The nature run fields are stored on the reduced Gaussian grid. This reduces memory requirements but grid indexes for particular latitudes and longitudes must then be determined by an algorithm. This uses an array (nlonsP) of pre-computed index values for the index for the last longitude in the adjacent latitude to the south. Longitudes are stored east to west starting at the prime meridian and latitudes are ordered from south to north.
The fields on the reduced Gaussian grid are actually augmented by including values at the poles so that no interpolations are required to pass over the poles.. Although these additional field values are at the pole, they are specified for the same number of longitudes as for the Gaussian latitudes adjacent to the poles. For the ECMWF reduced grid, this number is 8. For all fields but the wind, all the values at each pole are specified as the mean of the values for the same field and vertical level as the Gaussian latitude adjacent to the pole. For the wind field it is specified as the average of the zonal wave number 1 Fourier coefficients for the two wind components, accounting for a pi/2-phase shift of v with respect to u. The approximation here is that there is no meridianal gradient of the zonal wave number 1 component of the wind as the pole is approached from the adjacent latitude. For further details, consult the software.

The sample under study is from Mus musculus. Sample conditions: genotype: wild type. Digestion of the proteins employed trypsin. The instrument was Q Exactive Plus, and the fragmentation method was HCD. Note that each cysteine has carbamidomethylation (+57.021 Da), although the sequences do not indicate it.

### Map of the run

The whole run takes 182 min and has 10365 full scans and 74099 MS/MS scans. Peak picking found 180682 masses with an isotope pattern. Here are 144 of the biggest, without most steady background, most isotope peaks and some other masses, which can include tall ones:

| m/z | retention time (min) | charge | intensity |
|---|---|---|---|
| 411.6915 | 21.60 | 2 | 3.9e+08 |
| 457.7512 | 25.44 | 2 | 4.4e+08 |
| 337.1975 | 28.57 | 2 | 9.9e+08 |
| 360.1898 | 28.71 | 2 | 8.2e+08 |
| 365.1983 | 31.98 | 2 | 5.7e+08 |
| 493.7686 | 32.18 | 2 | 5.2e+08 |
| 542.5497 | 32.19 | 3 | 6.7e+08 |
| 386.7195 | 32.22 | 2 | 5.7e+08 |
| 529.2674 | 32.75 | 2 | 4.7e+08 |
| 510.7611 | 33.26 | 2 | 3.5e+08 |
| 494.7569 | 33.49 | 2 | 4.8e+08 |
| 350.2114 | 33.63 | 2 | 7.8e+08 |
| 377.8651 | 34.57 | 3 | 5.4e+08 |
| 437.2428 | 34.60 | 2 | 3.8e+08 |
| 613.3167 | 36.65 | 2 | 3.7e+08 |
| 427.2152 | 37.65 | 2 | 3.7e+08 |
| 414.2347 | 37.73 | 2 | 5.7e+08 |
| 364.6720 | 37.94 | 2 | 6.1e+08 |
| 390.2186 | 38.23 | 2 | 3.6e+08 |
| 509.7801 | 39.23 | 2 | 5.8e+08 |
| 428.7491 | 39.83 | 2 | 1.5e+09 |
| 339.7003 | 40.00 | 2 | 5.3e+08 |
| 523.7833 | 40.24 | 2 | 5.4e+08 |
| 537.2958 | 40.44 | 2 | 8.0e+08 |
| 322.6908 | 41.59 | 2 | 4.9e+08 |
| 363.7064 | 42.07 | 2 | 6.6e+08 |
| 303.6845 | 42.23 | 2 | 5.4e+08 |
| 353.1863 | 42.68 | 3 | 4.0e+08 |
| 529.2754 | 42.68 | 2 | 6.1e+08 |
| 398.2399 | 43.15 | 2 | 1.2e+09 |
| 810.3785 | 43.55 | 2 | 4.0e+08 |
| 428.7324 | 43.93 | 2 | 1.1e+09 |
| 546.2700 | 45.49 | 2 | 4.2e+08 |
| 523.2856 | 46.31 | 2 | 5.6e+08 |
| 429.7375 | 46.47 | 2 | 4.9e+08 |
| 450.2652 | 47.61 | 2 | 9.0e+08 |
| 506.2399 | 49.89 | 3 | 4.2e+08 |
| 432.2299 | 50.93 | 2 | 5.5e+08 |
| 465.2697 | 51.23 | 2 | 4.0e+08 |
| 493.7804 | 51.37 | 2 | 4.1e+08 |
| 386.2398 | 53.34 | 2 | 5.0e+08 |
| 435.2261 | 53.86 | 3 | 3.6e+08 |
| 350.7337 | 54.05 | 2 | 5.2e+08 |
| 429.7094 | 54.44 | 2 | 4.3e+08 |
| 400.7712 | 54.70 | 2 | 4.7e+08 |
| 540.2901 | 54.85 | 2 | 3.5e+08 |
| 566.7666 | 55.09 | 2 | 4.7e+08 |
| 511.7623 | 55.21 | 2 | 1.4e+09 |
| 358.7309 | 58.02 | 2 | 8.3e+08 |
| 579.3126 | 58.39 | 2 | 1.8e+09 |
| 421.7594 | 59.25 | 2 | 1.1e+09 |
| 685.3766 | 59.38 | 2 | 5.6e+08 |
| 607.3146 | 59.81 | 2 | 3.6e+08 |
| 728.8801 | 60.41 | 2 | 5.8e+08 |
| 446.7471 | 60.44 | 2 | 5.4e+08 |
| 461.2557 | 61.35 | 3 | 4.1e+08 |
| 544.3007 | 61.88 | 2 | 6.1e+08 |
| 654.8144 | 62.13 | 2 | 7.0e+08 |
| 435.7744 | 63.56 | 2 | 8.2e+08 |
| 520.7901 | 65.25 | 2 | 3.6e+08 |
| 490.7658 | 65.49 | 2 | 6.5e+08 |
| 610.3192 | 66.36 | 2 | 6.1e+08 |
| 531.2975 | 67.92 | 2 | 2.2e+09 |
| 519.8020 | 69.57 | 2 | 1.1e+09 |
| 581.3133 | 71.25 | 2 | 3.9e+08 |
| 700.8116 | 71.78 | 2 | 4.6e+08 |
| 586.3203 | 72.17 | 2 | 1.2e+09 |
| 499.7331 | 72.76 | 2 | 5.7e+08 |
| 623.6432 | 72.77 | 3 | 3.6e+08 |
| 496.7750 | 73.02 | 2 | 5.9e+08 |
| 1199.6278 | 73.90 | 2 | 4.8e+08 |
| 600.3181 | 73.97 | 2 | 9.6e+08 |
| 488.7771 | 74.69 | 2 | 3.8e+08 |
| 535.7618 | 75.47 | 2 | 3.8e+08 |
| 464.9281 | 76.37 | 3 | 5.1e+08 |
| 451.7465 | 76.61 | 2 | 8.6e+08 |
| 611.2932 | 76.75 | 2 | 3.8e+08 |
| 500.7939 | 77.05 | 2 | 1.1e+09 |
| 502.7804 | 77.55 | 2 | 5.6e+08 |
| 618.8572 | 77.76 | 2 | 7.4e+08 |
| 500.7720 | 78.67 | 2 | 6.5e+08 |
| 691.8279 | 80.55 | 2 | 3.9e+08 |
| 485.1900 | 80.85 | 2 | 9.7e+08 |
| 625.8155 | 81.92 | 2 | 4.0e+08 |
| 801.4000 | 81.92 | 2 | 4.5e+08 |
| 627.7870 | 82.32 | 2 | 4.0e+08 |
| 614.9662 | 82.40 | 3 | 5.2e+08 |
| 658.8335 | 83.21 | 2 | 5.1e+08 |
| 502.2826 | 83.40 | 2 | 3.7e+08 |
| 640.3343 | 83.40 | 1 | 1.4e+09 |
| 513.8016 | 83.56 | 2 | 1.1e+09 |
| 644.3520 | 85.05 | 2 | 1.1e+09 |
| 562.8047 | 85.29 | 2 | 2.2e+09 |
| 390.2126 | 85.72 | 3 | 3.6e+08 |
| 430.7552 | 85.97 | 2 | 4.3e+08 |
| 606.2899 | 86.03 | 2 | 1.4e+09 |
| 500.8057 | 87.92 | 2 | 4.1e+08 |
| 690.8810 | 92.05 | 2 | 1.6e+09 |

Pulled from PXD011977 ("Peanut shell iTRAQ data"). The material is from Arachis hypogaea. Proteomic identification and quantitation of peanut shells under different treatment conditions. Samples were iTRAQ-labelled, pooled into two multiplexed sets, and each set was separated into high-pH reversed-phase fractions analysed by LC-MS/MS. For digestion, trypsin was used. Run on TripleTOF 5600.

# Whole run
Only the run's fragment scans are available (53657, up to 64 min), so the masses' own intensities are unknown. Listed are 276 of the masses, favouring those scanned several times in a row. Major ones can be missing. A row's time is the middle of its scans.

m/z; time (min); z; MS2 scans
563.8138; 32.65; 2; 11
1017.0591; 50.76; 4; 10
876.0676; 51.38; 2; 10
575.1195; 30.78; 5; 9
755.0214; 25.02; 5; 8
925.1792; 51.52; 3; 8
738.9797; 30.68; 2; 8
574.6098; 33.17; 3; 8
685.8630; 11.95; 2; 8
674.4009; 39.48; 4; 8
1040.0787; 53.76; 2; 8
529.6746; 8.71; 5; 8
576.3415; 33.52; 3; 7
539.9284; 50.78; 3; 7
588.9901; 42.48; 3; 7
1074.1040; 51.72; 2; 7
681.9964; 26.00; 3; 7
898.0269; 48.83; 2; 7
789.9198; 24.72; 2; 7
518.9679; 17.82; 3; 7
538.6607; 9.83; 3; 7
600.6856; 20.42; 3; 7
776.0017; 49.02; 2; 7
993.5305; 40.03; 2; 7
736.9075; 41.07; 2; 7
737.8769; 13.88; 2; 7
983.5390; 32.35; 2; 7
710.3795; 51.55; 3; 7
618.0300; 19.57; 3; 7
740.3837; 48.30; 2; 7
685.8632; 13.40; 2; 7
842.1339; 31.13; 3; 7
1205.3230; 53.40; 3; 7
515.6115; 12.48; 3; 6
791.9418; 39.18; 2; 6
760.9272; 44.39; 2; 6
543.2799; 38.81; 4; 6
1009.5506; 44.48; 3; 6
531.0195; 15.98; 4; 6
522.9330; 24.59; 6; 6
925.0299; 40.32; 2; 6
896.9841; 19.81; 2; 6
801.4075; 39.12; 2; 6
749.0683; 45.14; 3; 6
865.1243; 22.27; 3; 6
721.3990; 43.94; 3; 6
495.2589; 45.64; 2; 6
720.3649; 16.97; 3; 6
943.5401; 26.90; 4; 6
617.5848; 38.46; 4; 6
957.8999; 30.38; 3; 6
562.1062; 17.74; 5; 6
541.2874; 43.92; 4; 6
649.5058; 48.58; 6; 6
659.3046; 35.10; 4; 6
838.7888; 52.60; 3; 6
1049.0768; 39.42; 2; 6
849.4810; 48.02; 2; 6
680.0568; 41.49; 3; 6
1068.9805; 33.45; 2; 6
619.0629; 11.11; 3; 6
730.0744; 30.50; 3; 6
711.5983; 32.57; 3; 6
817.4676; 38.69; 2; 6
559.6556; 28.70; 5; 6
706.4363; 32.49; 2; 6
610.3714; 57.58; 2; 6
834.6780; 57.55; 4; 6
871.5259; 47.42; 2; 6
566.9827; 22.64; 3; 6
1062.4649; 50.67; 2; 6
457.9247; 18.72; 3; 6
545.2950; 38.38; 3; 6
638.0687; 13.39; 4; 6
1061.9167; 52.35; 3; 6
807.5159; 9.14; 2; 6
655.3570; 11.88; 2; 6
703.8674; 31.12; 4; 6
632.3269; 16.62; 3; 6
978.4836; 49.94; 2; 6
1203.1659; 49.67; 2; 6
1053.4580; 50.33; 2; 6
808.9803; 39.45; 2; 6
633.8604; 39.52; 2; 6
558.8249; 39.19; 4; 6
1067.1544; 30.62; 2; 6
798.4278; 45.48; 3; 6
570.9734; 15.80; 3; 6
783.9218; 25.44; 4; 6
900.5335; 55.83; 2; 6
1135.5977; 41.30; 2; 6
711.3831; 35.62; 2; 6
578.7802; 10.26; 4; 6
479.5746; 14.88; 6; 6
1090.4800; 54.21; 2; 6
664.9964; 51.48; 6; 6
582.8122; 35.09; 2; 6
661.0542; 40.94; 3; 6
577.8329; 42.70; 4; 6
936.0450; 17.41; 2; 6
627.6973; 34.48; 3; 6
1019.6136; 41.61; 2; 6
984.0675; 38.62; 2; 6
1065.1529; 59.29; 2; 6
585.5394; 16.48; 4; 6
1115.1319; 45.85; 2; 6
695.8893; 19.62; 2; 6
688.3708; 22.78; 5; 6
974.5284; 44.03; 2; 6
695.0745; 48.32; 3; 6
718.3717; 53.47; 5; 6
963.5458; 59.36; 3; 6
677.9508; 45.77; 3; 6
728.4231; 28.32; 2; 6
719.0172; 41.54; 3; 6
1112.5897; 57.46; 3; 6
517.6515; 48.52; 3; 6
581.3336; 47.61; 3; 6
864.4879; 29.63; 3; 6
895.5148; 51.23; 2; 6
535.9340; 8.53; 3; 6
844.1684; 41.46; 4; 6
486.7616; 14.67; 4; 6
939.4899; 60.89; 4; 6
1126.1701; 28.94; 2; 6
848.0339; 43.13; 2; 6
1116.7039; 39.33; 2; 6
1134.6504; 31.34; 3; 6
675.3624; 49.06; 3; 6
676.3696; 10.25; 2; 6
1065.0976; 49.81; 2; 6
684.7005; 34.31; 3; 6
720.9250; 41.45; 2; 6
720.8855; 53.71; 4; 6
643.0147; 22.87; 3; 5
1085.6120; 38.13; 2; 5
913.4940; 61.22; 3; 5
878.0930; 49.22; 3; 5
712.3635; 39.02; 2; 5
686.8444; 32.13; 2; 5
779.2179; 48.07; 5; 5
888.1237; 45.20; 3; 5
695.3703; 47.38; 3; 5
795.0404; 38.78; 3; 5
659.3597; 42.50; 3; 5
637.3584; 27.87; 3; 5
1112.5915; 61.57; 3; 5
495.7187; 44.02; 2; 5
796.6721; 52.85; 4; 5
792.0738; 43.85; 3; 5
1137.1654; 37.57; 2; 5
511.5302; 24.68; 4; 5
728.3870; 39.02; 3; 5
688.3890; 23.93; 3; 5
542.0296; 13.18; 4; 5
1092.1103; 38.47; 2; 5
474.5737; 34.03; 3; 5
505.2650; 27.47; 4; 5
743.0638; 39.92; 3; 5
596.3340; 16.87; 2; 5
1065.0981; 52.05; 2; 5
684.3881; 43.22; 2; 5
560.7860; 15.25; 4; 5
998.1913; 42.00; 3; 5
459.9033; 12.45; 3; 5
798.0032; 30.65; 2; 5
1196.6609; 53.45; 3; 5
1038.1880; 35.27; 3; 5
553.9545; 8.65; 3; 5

The 3-D fields are also augmented by including near-surface values in addition to those on the above-surface atmospheric levels provided. Thus, for the ECMWF data, they are stored for 92 levels, rather than for 91. For the wind field, these near-surface values are the 10m winds provided in the nature run data set. For temperature, they are the values of T at 2 meters. For specific humidity, they are computed from this T and the 2m dew-point temperature.
The array of 3-d fields for the T511 dataset is specified by 32,067,888 values for each time and field. The storage required for three times using 4 bytes per value is approximately 385 MB per field. In version P1, the total memory required when simulating conventional data is 0.8 GB because only two 3-d fields are required (since simulations of wind (u,v) and mass (T,q) are performed separately. For radiance data, 3-d fields of T, q and ozone are stored simultaneously, and 1.4 GB of memory is required.